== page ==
The Belmont - Shanklin, Isle of Wight

Off the Track

These are places that are not top attractions but shouldn’t be missed

Rylstone Gardens is a gem and is very easily missed thanks to it’s hidden and high location and yet it is very near to Shanklin Old Village. It is possible to drop someone off here but there are no car parks and I seem to remember the very narrow lane that does go near the area has no or very limited parking on it.

Fort Victoria Fort Victoria nr Yarmouth. Several small exhibitions present good value amongst this old Fort and Aquarium. A safe walk can be had on top of the Fort itself to take in the view and air. Picnic area and cafe with the adjacent small beach which is excellent for unusual stones and the like – for those that like beachcombing

St. Catherine’s Lighthouse Niton. The Islands Best Kept Secret. Recently re-opened to the public with guided tours of this 1840’s Lighthouse on the Islands most southerly point. It is not possible to park near the lighthouse, visitors have to park at the top of the hill and walk down a lane. Still worth a pleasant walk even if not visiting the lighthouse itself. Check opening times – these vary most months of the year.

Bembridge Windmill nr Bembridge. The Islands only surviving windmill owned and maintained by The National Trust. Limited parking nearby, small gift shop, opening times vary according to season. Located just off B3395 about half a mile South of Bembridge.

A Victorian fort gradually being restored In a commanding position on top of Bembridge Down, Isle of Wight, this derelict Victorian fort is now open for volunteer-run guided tours.

The Duver has an interesting history as a Victorian golf course with royal patronage. But now it is a fascinating place to look for wildlife from burrowing digger wasps to wasp spiders, and tiny flowers or water birds over the harbour.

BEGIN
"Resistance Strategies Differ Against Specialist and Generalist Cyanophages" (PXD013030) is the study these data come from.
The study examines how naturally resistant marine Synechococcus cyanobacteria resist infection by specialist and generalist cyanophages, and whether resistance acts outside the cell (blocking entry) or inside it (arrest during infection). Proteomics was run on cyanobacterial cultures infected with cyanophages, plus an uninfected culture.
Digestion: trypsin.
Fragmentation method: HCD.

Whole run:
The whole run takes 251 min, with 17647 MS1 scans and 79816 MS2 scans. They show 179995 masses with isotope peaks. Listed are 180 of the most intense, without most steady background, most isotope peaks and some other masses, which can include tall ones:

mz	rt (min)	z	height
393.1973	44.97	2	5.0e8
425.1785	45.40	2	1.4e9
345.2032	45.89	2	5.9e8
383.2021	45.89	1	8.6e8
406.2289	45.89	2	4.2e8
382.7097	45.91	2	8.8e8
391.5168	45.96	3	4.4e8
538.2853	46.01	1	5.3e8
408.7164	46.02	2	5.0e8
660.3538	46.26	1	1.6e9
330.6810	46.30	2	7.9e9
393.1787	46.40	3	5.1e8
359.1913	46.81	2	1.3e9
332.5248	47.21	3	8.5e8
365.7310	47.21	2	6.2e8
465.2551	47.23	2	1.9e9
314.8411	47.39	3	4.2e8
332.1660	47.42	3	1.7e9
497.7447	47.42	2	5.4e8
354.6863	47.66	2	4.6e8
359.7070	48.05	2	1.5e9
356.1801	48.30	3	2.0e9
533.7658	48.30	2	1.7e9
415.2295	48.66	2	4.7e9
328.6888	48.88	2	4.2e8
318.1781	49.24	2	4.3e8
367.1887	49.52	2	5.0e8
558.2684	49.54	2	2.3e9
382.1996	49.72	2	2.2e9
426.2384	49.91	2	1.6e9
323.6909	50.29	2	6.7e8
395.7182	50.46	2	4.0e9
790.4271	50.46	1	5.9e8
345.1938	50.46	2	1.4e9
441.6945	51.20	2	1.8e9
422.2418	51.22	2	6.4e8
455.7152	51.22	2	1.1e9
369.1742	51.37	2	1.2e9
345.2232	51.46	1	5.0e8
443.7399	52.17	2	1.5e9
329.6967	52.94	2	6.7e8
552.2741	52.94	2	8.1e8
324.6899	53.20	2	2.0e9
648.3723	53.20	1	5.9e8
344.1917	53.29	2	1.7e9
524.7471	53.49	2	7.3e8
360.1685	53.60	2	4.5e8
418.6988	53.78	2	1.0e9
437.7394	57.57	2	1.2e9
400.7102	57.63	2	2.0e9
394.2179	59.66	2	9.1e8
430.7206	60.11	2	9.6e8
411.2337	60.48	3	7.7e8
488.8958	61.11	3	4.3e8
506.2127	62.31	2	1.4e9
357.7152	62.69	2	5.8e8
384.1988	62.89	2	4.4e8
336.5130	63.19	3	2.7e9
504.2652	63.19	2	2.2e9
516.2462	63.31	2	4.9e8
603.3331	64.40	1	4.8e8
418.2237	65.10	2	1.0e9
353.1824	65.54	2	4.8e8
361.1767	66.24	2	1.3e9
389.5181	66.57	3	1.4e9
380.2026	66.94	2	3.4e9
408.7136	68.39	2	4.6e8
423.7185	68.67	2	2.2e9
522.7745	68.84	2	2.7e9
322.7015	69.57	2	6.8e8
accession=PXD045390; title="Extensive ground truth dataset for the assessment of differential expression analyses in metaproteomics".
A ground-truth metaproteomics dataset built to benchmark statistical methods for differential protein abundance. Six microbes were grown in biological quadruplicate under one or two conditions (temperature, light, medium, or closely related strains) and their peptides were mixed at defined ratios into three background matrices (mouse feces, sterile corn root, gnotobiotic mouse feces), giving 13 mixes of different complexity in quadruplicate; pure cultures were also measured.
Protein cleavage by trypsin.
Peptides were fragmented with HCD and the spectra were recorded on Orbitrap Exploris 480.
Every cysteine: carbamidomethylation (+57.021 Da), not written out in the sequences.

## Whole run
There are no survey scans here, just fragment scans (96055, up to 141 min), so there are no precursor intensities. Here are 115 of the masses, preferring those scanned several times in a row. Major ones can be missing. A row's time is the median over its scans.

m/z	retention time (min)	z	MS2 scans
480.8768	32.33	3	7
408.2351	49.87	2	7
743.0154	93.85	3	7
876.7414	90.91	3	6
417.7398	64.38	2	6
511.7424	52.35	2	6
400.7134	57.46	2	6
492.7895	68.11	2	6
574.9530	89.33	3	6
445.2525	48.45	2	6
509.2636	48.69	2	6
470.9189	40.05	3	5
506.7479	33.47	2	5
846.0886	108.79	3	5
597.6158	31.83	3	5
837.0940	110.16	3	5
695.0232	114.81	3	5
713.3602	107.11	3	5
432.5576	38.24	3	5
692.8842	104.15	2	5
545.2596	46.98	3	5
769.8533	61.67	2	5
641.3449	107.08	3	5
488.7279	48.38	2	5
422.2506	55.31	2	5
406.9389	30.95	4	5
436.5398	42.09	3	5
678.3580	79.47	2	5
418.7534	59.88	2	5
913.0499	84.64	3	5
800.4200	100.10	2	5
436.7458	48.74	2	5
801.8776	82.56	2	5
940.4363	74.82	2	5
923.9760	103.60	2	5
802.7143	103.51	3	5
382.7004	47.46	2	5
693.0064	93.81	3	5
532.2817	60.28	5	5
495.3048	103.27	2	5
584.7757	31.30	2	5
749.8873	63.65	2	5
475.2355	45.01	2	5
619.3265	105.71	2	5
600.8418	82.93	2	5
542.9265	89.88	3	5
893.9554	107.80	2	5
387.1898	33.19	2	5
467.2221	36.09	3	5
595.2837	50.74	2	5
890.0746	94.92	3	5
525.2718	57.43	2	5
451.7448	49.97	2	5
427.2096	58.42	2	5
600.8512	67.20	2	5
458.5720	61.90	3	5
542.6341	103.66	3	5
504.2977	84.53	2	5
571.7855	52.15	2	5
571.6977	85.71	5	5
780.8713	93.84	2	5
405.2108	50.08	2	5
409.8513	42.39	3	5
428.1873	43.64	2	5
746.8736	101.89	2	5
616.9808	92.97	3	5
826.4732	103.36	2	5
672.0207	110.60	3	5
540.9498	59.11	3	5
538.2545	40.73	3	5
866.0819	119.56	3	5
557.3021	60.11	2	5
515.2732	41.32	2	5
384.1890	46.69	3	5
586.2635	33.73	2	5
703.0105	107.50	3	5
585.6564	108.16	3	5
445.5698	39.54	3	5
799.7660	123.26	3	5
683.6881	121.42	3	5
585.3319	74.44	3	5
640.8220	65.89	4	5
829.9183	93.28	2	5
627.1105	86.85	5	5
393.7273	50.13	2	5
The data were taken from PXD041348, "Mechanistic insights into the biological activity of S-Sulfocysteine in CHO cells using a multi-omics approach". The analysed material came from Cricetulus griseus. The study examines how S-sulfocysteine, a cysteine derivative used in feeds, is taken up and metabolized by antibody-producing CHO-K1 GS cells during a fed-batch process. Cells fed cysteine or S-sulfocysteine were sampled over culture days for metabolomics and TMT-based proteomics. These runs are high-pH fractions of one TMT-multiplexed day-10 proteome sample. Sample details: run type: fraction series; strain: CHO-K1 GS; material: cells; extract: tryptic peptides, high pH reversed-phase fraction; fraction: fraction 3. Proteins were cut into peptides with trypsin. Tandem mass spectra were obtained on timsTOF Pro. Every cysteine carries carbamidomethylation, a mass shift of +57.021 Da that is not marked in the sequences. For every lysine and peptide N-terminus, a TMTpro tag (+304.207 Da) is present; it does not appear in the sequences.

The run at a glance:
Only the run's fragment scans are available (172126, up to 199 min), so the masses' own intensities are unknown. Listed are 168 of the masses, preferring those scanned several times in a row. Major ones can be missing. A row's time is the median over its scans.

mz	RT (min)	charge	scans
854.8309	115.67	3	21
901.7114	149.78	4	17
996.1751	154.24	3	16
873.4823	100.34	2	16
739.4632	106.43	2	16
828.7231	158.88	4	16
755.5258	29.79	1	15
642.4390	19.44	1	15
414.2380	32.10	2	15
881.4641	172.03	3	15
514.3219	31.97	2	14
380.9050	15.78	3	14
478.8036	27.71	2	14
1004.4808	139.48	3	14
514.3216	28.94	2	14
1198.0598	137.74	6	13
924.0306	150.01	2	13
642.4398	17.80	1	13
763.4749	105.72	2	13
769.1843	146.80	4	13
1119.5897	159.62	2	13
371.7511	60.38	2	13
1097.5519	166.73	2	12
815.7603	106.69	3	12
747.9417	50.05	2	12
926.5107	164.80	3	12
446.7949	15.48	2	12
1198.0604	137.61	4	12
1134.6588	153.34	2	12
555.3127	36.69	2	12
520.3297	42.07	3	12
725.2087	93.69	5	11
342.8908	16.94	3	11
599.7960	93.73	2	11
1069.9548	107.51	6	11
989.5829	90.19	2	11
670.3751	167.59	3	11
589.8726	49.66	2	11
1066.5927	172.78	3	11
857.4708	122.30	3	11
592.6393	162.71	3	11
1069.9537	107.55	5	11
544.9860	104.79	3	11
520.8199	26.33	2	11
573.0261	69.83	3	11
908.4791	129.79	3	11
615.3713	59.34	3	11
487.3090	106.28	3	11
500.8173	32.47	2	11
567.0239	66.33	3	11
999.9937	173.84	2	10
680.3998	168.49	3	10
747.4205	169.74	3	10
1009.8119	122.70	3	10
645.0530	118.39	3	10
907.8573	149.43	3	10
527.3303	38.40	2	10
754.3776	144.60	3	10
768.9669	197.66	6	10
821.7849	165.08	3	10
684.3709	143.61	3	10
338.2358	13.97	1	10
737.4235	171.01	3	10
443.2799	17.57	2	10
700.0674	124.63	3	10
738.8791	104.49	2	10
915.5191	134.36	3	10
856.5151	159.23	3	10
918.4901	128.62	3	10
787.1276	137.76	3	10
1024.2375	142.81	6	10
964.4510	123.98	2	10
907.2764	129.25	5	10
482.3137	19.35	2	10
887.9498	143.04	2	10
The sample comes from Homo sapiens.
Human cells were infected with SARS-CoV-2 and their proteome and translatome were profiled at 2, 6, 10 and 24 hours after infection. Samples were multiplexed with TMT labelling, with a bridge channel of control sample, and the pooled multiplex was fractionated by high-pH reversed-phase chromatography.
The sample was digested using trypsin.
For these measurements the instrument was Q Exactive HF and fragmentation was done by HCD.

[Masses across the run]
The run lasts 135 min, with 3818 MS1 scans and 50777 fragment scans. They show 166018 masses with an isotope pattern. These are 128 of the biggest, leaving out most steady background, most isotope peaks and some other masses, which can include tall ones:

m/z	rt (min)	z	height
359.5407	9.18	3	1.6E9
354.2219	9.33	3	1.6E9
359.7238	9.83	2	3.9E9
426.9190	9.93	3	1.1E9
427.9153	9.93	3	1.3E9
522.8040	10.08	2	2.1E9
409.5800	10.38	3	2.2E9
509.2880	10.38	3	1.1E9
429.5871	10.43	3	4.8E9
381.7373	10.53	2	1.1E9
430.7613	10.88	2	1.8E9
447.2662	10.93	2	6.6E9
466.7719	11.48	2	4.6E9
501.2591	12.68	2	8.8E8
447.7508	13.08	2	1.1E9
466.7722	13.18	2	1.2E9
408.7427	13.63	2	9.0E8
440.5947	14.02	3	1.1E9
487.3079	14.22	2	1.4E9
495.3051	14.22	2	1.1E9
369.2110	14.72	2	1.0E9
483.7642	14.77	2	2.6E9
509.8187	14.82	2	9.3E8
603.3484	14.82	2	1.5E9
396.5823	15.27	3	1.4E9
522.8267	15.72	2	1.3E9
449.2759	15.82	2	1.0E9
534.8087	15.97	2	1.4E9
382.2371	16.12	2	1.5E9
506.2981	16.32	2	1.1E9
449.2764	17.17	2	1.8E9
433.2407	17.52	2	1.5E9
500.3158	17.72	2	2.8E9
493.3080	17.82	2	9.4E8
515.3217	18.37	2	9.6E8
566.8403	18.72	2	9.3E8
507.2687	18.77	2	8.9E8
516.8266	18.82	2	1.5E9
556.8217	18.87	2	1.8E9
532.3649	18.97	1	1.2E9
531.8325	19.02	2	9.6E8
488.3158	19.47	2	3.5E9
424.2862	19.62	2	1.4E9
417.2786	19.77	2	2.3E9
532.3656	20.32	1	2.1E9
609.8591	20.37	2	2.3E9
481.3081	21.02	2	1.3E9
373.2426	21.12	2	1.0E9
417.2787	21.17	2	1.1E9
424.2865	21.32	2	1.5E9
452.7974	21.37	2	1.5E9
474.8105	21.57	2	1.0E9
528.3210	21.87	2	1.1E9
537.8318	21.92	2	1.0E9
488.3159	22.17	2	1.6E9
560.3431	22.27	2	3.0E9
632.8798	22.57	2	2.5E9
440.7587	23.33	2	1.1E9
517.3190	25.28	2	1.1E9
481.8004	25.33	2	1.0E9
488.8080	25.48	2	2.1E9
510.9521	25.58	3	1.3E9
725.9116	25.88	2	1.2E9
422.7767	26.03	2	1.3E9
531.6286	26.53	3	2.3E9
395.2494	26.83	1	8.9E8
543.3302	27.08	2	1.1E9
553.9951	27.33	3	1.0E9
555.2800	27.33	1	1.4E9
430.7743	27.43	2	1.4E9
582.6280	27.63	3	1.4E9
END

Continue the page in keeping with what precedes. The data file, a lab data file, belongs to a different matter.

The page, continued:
Yarborough Monument on Culver Down. Close to our land on Culver Down, the impressive Yarborough Monument – the tallest on the Isle of Wight – is a prominent feature on the skyline of the east of the island.

The Pepperpot. A tall medieval octagonal tower, allegedly a lighthouse, built here in 1328 as penance for stealing church property from a wrecked ship. Affectionately known as the Pepperpot, it stands on one of the highest parts of the Isle of Wight.

Ashey Down: The Sea Mark. This stone marine navigation pillar was built in 1735. It has a triangular footprint, but is it the remaining stump of a previously needle shaped object? Viewed looking eastwards from Mersley Down. Ashey Seamark, on the summit of the down, is a triangular pyramid, erected by the Trinity Board, and guides the navigation into St Helen’s Road at Spithead. The Ryde waterworks, constructed in 1855, are at the foot of the down.

Newtown Nature Reserve. The nature reserve is a wonderful place to discover wildlife. Black tailed godwit arrive from Iceland in winter. Newtown also provides glorious opportunities for walks and sailing.Take a gentle 1½ to 4-mile stroll through the varied habitats of the Island’s only National Nature Reserve, and visit a town hall with a colourful past. The 17th-century town hall with no town but a fascinating history.

Newchurch Observatory.
Started in 1976 the ‘Vectis Astronomical Society’ on the Isle of Wight is a friendly group of 100 or so amateur astronomers. We are based near the small village of Newchurch and we have a well equipped Observatory in Watery lane, very near Amazon World. The observatory is open for stargazing every Thursday evening.

We booked this hotel at short notice and it didn't disappoint, the hosts Des and Linda are very friendly and will assist you in any way they can. The rooms are clean and tidy and we couldn't fault a thing. Linda cooks the most amazing breakfast imaginable. All in all I would not hesitate to recommend this hotel to anybody. We are returning soon so will be looking forward to checking in.- Steve and Francesca - London